Conceptualization and Realities of Material Science

06/02/2017 By Kadie Yale

Years ago, I took a sustainable construction management course. LEED certification was just gaining steam, and I thought it would help my understanding of built environments.

What I didn’t expect, however, were the ways in which it would deepen my relationship with materials. While I thought the course would teach me more about
construction techniques, it relied heavily on learning about material science, particularly the growing database of sustainable products that help contribute to LEED points.

It was also the first time I had the experience of realizing the disconnect between understanding a material conceptually and actually using it.

For the class final, we each constructed a test building using the materials we had specified for the project, looking at a variety of environmental and sociological factors that would fit into each project type. Mine was an open-kitchen restaurant, requiring plenty of ventilation, low flammability, and had to meet ADA standards while reaching the level of LEED certification I was after. The tiny village we built ended up being used by the police academy to run drills.

While I was proud of my little restaurant, it didn’t quite turn out the way I had expected, mainly due to smaller details. For example, I would never paint a wall without testing out swatches of colors to see how it looks throughout the day, but I was surprised to realize I would use a stain, concrete, or surfacing material without giving it the same consideration.  

We hope to give our Materials Pavilion visitors at NeoCon that type of hands-on experience that is at times lacking as material libraries become digitized. Many of the products we will display make appearances in this issue of interiors+sources as well, whether the bacteria-busting Sharklet (Theory, pg. 42; and A-Z, pg. 60), Bonded Logic’s denim insulation (also in A-Z), or quantum acoustic panels by Delta H Design (Sources Spotlight, pg. 76).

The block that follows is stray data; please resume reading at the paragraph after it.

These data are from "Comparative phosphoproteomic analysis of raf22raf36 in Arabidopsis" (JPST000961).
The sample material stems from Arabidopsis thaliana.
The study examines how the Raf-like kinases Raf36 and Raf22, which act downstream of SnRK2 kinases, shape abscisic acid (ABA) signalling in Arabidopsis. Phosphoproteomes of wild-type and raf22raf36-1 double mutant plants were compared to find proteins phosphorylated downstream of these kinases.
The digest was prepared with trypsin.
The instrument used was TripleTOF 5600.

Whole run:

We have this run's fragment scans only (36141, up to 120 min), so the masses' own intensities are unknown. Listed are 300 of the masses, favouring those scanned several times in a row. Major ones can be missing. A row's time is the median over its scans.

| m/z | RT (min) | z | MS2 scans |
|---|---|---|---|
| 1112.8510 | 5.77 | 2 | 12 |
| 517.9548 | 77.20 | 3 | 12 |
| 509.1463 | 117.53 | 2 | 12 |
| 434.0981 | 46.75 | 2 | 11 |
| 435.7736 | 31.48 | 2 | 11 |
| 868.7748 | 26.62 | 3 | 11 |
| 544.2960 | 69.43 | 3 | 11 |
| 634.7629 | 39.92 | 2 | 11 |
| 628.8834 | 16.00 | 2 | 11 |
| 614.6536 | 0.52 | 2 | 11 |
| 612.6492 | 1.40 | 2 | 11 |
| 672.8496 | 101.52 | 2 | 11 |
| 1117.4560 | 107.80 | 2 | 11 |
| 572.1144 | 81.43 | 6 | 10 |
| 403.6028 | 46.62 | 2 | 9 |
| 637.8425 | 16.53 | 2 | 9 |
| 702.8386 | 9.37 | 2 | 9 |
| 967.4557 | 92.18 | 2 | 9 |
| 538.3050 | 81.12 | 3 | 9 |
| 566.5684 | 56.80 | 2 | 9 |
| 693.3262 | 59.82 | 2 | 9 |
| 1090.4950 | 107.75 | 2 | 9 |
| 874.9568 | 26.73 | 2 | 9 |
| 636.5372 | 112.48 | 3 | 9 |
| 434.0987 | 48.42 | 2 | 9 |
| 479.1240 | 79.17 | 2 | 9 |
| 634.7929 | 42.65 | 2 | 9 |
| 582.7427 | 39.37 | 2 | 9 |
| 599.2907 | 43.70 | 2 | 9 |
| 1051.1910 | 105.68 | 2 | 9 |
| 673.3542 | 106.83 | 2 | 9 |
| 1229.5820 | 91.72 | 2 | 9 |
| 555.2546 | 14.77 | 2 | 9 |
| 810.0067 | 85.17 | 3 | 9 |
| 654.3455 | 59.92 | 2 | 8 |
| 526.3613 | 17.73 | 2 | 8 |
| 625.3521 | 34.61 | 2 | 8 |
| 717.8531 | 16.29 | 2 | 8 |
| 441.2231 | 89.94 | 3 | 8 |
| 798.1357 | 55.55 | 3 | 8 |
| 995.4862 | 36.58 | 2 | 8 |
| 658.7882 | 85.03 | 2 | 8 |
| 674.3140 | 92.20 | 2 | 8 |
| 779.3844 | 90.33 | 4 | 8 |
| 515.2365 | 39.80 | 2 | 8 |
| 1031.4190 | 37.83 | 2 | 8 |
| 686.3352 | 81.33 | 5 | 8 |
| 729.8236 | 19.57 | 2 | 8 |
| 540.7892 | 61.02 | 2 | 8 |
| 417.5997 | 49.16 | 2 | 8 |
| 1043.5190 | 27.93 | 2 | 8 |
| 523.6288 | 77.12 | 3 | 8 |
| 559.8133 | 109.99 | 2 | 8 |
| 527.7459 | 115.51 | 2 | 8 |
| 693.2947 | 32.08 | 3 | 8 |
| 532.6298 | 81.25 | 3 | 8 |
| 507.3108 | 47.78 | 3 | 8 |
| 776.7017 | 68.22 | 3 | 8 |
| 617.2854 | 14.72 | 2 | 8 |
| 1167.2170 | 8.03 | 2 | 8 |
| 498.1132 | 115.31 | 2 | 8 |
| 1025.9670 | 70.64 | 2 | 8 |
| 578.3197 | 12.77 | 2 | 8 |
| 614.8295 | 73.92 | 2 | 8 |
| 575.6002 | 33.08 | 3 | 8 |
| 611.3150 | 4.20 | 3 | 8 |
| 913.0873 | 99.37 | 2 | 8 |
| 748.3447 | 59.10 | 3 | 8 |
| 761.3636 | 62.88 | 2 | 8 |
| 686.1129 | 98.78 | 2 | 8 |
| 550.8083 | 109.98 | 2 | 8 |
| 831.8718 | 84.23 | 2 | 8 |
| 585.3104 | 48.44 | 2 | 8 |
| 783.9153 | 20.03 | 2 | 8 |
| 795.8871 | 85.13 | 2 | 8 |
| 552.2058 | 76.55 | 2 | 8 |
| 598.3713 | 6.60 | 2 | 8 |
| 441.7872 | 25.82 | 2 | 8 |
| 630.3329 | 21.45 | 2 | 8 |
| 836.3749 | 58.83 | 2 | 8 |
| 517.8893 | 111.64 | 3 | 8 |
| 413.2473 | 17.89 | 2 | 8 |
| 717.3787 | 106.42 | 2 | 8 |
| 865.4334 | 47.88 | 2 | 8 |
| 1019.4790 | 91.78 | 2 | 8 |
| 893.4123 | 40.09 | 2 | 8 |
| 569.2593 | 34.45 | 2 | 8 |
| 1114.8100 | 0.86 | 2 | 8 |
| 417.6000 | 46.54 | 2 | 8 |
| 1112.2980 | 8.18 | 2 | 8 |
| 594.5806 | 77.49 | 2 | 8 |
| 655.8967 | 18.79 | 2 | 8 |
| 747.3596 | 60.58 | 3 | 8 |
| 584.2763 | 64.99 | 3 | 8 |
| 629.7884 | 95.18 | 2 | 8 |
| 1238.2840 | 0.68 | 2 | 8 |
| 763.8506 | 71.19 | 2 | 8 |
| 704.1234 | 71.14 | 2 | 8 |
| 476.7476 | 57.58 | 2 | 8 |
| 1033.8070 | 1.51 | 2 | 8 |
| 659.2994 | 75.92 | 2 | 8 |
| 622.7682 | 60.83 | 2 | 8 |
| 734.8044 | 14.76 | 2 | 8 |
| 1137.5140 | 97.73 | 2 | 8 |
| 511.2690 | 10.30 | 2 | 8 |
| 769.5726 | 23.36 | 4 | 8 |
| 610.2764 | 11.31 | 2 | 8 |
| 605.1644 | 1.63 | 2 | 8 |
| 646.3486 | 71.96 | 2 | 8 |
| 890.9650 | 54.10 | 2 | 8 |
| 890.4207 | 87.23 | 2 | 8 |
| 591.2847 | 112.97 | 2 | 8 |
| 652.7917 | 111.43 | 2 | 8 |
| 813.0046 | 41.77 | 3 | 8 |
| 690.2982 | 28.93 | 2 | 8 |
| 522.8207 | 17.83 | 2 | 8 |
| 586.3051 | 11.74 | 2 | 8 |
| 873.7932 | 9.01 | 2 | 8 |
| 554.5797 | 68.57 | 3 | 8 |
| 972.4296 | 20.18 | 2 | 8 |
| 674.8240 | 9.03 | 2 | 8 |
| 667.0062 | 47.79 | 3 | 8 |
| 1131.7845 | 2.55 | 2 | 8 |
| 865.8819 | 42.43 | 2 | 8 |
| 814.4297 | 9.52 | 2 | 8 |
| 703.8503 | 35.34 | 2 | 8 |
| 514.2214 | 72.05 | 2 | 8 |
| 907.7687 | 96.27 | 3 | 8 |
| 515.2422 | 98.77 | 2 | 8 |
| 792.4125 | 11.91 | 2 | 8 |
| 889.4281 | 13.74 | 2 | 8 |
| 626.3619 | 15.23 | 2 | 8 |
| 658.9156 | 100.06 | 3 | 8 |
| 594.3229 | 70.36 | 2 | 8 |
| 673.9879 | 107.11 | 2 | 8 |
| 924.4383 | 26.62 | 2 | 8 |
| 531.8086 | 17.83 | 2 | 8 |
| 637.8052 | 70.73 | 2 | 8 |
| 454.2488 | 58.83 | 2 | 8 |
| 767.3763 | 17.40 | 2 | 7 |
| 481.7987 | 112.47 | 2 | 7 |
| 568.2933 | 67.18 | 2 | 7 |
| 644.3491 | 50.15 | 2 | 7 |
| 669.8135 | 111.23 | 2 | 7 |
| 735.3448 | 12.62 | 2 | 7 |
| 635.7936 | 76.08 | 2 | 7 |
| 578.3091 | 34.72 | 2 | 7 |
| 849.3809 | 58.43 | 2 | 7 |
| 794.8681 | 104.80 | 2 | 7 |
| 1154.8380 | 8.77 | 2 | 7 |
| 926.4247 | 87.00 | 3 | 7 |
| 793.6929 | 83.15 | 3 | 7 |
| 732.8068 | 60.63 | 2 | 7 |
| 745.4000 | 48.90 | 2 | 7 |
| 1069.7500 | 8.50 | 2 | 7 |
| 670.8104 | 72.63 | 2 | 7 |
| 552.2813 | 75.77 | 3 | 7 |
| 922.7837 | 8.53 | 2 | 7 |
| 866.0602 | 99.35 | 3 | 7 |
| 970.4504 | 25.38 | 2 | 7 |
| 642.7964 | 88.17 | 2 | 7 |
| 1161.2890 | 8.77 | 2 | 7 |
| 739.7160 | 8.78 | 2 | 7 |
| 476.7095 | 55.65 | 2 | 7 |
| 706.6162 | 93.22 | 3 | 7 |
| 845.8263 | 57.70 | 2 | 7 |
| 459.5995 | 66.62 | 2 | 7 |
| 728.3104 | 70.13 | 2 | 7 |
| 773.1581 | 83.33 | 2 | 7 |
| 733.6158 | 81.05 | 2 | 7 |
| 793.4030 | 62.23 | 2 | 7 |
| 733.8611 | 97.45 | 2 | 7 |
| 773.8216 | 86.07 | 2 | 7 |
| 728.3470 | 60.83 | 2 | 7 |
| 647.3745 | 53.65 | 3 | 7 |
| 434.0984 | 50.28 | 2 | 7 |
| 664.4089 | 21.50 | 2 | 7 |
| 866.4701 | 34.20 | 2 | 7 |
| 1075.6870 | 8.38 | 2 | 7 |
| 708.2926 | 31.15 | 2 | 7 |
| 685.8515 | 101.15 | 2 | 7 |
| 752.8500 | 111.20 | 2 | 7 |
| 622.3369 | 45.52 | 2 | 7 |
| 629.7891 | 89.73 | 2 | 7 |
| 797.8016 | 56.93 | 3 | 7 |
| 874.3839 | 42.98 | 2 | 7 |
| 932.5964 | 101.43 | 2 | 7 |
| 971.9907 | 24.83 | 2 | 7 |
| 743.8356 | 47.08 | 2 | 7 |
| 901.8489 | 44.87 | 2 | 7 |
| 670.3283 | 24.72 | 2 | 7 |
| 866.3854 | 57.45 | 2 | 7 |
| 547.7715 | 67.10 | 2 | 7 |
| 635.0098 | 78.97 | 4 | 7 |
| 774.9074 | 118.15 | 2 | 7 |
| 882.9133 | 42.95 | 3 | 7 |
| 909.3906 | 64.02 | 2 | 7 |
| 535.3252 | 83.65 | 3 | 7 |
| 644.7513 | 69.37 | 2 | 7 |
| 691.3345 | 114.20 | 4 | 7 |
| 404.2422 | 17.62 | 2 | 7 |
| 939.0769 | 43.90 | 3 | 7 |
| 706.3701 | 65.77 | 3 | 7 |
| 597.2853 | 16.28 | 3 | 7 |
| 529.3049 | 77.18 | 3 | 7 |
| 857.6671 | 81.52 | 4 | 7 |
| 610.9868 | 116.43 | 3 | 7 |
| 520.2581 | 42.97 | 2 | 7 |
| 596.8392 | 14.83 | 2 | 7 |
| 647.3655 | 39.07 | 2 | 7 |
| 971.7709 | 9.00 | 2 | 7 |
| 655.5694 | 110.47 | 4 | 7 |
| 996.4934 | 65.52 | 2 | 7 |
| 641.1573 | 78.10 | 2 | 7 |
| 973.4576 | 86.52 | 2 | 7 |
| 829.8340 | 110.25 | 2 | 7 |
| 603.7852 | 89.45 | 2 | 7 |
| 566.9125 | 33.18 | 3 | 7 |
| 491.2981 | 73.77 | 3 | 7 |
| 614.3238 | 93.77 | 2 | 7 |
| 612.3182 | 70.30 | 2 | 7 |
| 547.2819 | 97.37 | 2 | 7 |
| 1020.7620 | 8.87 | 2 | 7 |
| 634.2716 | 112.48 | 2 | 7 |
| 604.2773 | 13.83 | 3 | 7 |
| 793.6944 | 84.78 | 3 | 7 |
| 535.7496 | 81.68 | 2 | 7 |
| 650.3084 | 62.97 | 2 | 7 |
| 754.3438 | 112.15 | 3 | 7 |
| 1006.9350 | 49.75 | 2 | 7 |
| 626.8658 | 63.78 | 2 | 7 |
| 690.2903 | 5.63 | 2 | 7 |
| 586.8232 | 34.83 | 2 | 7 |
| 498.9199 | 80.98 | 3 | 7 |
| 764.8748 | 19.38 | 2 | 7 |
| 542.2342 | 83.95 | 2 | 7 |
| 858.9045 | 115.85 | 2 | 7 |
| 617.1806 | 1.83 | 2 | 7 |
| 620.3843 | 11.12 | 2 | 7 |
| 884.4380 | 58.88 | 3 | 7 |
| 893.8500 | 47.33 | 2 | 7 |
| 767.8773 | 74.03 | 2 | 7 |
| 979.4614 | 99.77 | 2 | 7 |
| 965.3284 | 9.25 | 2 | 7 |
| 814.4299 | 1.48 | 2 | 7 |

However, all of this isn’t to say that being able to physically interact with materials is somehow inherently better than learning about new technologies you can’t get your hands on. Many of us need to know how a piece of siding feels, or see how thin tile works in a space because we will be using it on a regular basis. But, just knowing that science is able to create textiles from spider silk or scratch-and-sniff wallpaper (A-Z) can add so much to the field. Even if you don’t
personally use these products in any projects, being aware of our ability to push the limits of material science opens us up to a wealth of understanding about where design is headed.

We hope this issue will be one you keep on hand for quick tips on everything from how to source the best lighting for your project (Field Notes, pg. 48) and understanding why red tiles may be a bit more elusive (How I Sourced It, pg. 114), to learning more about the latest in material science. And be sure to check out our Materials Pavilion at NeoCon on the 7th floor, designed by one of our I Like Design winners, Savanah Colestock (Designers to Watch, pg. 15).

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